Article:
While all my friends and my old lady,
sit and pass a pipe around

And talk of poems and prayers and promises
And things that we believe in
How sweet it is to love someone,
How right it is to care.
How long it’s been since yesterday,
What about tomorrow and what about our dreams
And all the memories we share.
Days they pass so quickly now, the nights are seldom long
Time around me whispers when it’s cold.
The changes somehow frightens me, still I have to smile
It turns me on to think of growing old.
Although my life’s been good to me, there’s still so much to do
So many things my mind has never known
I’d like to raise a family, I’d like to sail away
And dance across the mountains on the moon.


9 thoughts on “BEING THERE

  1. I too, am bawling over this. He sounded like such a great person. If he had to go like that, it was great for him to have his family all around him. Beautiful!

  2. Running2Ks:
    Well it’s not Monday, but if you’d like to, I’d be honored.
    I’m glad that you liked this piece. It brings with it a bit of my soul.

    Oh no…not crying. I cry, but I knew Paul. Of course you are pregnant. Thank you for the compliment on the post. I do feel lucky every day.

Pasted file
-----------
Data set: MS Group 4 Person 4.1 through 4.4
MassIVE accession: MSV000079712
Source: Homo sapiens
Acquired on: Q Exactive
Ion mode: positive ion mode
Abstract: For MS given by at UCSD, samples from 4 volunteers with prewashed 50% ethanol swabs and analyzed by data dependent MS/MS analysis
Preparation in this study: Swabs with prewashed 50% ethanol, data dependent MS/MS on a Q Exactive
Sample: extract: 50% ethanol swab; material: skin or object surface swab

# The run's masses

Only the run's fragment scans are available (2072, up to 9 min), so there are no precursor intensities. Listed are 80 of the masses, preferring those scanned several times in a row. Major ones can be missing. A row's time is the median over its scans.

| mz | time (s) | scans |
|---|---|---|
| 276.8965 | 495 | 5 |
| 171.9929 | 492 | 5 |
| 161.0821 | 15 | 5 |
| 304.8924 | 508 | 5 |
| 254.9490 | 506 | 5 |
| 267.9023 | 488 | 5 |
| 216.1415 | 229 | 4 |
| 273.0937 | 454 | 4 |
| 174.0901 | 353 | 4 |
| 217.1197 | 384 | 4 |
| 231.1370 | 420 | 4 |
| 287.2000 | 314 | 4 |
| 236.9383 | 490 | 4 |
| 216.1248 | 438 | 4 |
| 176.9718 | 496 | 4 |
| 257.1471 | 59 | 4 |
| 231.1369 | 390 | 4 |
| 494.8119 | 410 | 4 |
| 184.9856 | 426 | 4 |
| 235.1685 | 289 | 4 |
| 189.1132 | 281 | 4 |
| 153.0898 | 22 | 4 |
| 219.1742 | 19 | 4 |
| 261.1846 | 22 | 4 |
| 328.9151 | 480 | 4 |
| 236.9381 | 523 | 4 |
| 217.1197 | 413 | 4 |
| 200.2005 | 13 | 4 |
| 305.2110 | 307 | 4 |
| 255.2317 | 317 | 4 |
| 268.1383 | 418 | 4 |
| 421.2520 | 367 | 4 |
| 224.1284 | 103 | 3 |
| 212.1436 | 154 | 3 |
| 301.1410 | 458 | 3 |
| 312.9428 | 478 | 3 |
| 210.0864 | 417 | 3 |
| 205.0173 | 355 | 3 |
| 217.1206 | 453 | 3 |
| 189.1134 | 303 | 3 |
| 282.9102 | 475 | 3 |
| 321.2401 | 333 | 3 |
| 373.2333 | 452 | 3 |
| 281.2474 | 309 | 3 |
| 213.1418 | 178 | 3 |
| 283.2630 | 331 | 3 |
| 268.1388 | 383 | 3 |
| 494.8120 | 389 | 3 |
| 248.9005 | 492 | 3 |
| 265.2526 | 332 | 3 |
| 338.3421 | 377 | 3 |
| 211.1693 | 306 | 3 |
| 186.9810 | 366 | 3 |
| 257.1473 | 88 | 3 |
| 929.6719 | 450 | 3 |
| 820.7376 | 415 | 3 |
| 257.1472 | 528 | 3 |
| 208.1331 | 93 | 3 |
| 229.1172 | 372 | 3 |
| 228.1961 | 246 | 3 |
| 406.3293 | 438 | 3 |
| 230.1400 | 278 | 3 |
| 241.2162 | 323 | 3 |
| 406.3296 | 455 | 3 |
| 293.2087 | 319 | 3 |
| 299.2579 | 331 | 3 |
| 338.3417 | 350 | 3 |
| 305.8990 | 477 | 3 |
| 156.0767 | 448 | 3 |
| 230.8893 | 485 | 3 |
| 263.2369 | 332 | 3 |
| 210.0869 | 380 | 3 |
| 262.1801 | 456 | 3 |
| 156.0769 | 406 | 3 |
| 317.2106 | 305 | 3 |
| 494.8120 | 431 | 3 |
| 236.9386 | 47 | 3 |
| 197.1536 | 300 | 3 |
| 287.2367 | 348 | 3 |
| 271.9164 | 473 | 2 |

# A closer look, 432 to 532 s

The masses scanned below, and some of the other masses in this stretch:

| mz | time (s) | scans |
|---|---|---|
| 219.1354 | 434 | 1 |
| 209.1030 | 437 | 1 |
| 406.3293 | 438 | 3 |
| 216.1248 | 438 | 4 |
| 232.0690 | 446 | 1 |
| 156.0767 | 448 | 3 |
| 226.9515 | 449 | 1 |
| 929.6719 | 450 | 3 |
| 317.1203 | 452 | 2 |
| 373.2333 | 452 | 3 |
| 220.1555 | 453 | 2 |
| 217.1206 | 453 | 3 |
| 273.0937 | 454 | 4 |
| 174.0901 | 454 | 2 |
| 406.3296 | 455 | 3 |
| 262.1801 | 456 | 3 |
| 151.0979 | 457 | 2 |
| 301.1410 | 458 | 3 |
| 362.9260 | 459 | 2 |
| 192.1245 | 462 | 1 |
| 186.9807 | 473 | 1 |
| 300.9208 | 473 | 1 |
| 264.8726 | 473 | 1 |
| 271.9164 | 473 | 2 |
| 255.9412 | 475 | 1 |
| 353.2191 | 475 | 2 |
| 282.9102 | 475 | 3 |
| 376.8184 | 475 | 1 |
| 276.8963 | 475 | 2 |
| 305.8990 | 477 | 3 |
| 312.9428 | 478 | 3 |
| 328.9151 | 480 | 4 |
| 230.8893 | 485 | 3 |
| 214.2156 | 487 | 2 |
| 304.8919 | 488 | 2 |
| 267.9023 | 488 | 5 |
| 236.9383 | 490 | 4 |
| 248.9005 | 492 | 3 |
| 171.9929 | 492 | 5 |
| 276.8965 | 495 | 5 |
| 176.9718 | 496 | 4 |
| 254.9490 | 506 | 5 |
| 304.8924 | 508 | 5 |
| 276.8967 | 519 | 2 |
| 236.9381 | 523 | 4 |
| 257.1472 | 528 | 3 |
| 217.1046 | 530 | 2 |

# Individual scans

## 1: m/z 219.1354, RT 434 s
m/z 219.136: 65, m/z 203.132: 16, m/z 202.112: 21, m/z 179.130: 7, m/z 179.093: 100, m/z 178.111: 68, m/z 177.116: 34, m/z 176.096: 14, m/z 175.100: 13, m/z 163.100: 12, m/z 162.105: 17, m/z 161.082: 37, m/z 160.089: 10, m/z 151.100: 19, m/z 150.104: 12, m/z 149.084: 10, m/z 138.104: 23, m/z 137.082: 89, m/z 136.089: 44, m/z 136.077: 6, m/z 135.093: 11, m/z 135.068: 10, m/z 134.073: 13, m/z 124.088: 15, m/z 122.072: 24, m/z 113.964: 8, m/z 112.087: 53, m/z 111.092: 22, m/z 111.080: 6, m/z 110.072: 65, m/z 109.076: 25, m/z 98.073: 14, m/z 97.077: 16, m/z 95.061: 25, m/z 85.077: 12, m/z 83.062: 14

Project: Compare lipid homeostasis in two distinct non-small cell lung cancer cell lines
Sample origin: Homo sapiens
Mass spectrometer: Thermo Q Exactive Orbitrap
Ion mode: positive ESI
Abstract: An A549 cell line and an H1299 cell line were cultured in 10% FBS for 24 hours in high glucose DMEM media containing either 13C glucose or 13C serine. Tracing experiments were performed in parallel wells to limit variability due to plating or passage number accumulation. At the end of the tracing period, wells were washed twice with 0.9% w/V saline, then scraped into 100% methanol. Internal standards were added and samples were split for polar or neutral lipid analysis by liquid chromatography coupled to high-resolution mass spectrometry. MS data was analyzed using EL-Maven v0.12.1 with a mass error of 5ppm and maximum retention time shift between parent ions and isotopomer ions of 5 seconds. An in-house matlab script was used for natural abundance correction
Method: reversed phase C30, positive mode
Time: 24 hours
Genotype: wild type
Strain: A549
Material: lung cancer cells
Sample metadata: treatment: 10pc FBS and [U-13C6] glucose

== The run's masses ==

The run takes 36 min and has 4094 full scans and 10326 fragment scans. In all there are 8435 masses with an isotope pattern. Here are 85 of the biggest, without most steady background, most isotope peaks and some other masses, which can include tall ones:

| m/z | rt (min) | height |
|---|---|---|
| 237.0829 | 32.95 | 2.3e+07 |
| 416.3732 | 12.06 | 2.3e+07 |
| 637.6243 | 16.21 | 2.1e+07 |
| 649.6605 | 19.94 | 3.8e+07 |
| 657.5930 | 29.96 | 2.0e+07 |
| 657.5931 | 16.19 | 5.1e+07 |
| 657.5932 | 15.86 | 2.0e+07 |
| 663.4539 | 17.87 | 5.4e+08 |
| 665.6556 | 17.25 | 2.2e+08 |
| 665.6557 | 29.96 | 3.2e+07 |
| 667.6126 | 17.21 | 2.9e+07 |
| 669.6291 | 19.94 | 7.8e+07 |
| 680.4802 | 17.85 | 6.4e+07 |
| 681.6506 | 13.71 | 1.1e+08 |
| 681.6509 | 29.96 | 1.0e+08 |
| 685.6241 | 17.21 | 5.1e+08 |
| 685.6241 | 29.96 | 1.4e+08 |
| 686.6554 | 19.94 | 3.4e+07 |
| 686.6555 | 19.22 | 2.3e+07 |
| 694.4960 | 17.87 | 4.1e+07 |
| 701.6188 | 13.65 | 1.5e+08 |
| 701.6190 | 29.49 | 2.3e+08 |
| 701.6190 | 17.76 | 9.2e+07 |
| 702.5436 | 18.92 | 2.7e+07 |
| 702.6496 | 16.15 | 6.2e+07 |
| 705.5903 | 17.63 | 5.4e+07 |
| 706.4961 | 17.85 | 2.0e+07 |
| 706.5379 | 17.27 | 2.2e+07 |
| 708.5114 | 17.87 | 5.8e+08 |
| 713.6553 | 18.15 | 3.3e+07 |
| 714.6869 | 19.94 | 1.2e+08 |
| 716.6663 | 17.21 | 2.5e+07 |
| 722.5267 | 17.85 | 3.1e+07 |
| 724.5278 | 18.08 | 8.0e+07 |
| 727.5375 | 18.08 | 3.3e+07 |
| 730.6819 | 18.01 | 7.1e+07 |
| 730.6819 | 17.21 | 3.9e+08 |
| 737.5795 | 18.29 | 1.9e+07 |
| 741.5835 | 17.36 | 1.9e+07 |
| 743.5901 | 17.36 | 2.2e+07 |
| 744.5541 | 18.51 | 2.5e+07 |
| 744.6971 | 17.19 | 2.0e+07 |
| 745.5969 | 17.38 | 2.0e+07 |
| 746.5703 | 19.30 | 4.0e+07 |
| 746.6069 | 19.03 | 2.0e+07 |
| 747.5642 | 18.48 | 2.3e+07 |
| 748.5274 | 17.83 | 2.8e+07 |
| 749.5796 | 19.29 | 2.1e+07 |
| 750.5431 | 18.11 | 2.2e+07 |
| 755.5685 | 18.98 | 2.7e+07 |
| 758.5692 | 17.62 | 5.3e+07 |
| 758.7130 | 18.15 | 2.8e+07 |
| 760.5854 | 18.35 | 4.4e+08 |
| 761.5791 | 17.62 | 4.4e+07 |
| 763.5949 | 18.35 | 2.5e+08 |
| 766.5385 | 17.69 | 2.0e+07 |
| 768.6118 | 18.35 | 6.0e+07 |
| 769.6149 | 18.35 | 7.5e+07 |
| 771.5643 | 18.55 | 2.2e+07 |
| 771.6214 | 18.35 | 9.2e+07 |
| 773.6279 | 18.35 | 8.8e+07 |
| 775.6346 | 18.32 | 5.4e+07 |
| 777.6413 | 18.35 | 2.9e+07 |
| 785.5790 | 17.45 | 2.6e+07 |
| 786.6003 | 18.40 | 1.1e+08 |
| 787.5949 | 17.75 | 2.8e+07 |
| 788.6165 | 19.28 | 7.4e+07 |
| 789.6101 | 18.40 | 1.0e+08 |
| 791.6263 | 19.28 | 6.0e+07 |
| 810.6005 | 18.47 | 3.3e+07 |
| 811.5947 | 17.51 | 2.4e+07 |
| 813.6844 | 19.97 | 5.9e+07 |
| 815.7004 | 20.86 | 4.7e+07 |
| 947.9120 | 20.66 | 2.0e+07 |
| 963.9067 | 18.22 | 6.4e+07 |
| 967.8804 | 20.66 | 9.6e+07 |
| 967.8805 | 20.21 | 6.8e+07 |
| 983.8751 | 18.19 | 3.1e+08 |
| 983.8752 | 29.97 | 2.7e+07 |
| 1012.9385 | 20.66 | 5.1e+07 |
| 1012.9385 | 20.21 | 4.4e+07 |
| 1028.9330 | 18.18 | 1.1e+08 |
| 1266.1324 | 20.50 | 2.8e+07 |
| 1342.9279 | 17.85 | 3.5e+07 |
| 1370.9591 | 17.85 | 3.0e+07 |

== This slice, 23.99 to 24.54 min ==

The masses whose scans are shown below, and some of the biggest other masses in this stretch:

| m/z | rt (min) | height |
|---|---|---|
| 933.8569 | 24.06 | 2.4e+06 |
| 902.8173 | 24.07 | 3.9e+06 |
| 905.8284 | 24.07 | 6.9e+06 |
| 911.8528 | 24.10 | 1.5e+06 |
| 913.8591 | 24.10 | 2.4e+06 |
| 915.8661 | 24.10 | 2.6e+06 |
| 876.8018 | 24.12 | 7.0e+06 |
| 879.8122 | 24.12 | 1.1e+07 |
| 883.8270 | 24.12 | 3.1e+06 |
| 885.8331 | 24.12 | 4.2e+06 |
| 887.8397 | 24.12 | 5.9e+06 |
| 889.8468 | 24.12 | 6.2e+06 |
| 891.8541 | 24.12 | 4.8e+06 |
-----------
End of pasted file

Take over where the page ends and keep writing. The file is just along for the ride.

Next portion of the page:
Well thank you so much! That is quite the compliment. No need to thank me. I am happy to share.

    Thanks to you, too. I am sorry to have made you cry, as well.
    It really was a beautiful passing.

  3. Rowan, that is beautiful. It gave me goosebumps. Your father-in-law was a blessed man to have the family he had who loved him so much, they let him go. Amazingly beautiful. Thank you for re-posting it for me.

  4. You are welcome, Shelli.
    I think we create the family we need with our actions. If we do it thoughtfully they will, hopefully, respect our choices.
    I know that he lived intentionally. One of his favorite quotations was, “Be the change you want to see in the world.”

  5. What a beautiful and heart breaking memory. It must take a lot of courage to die with dignity like Paul, and he obviously touched the lives of so many people. Thanks for sharing.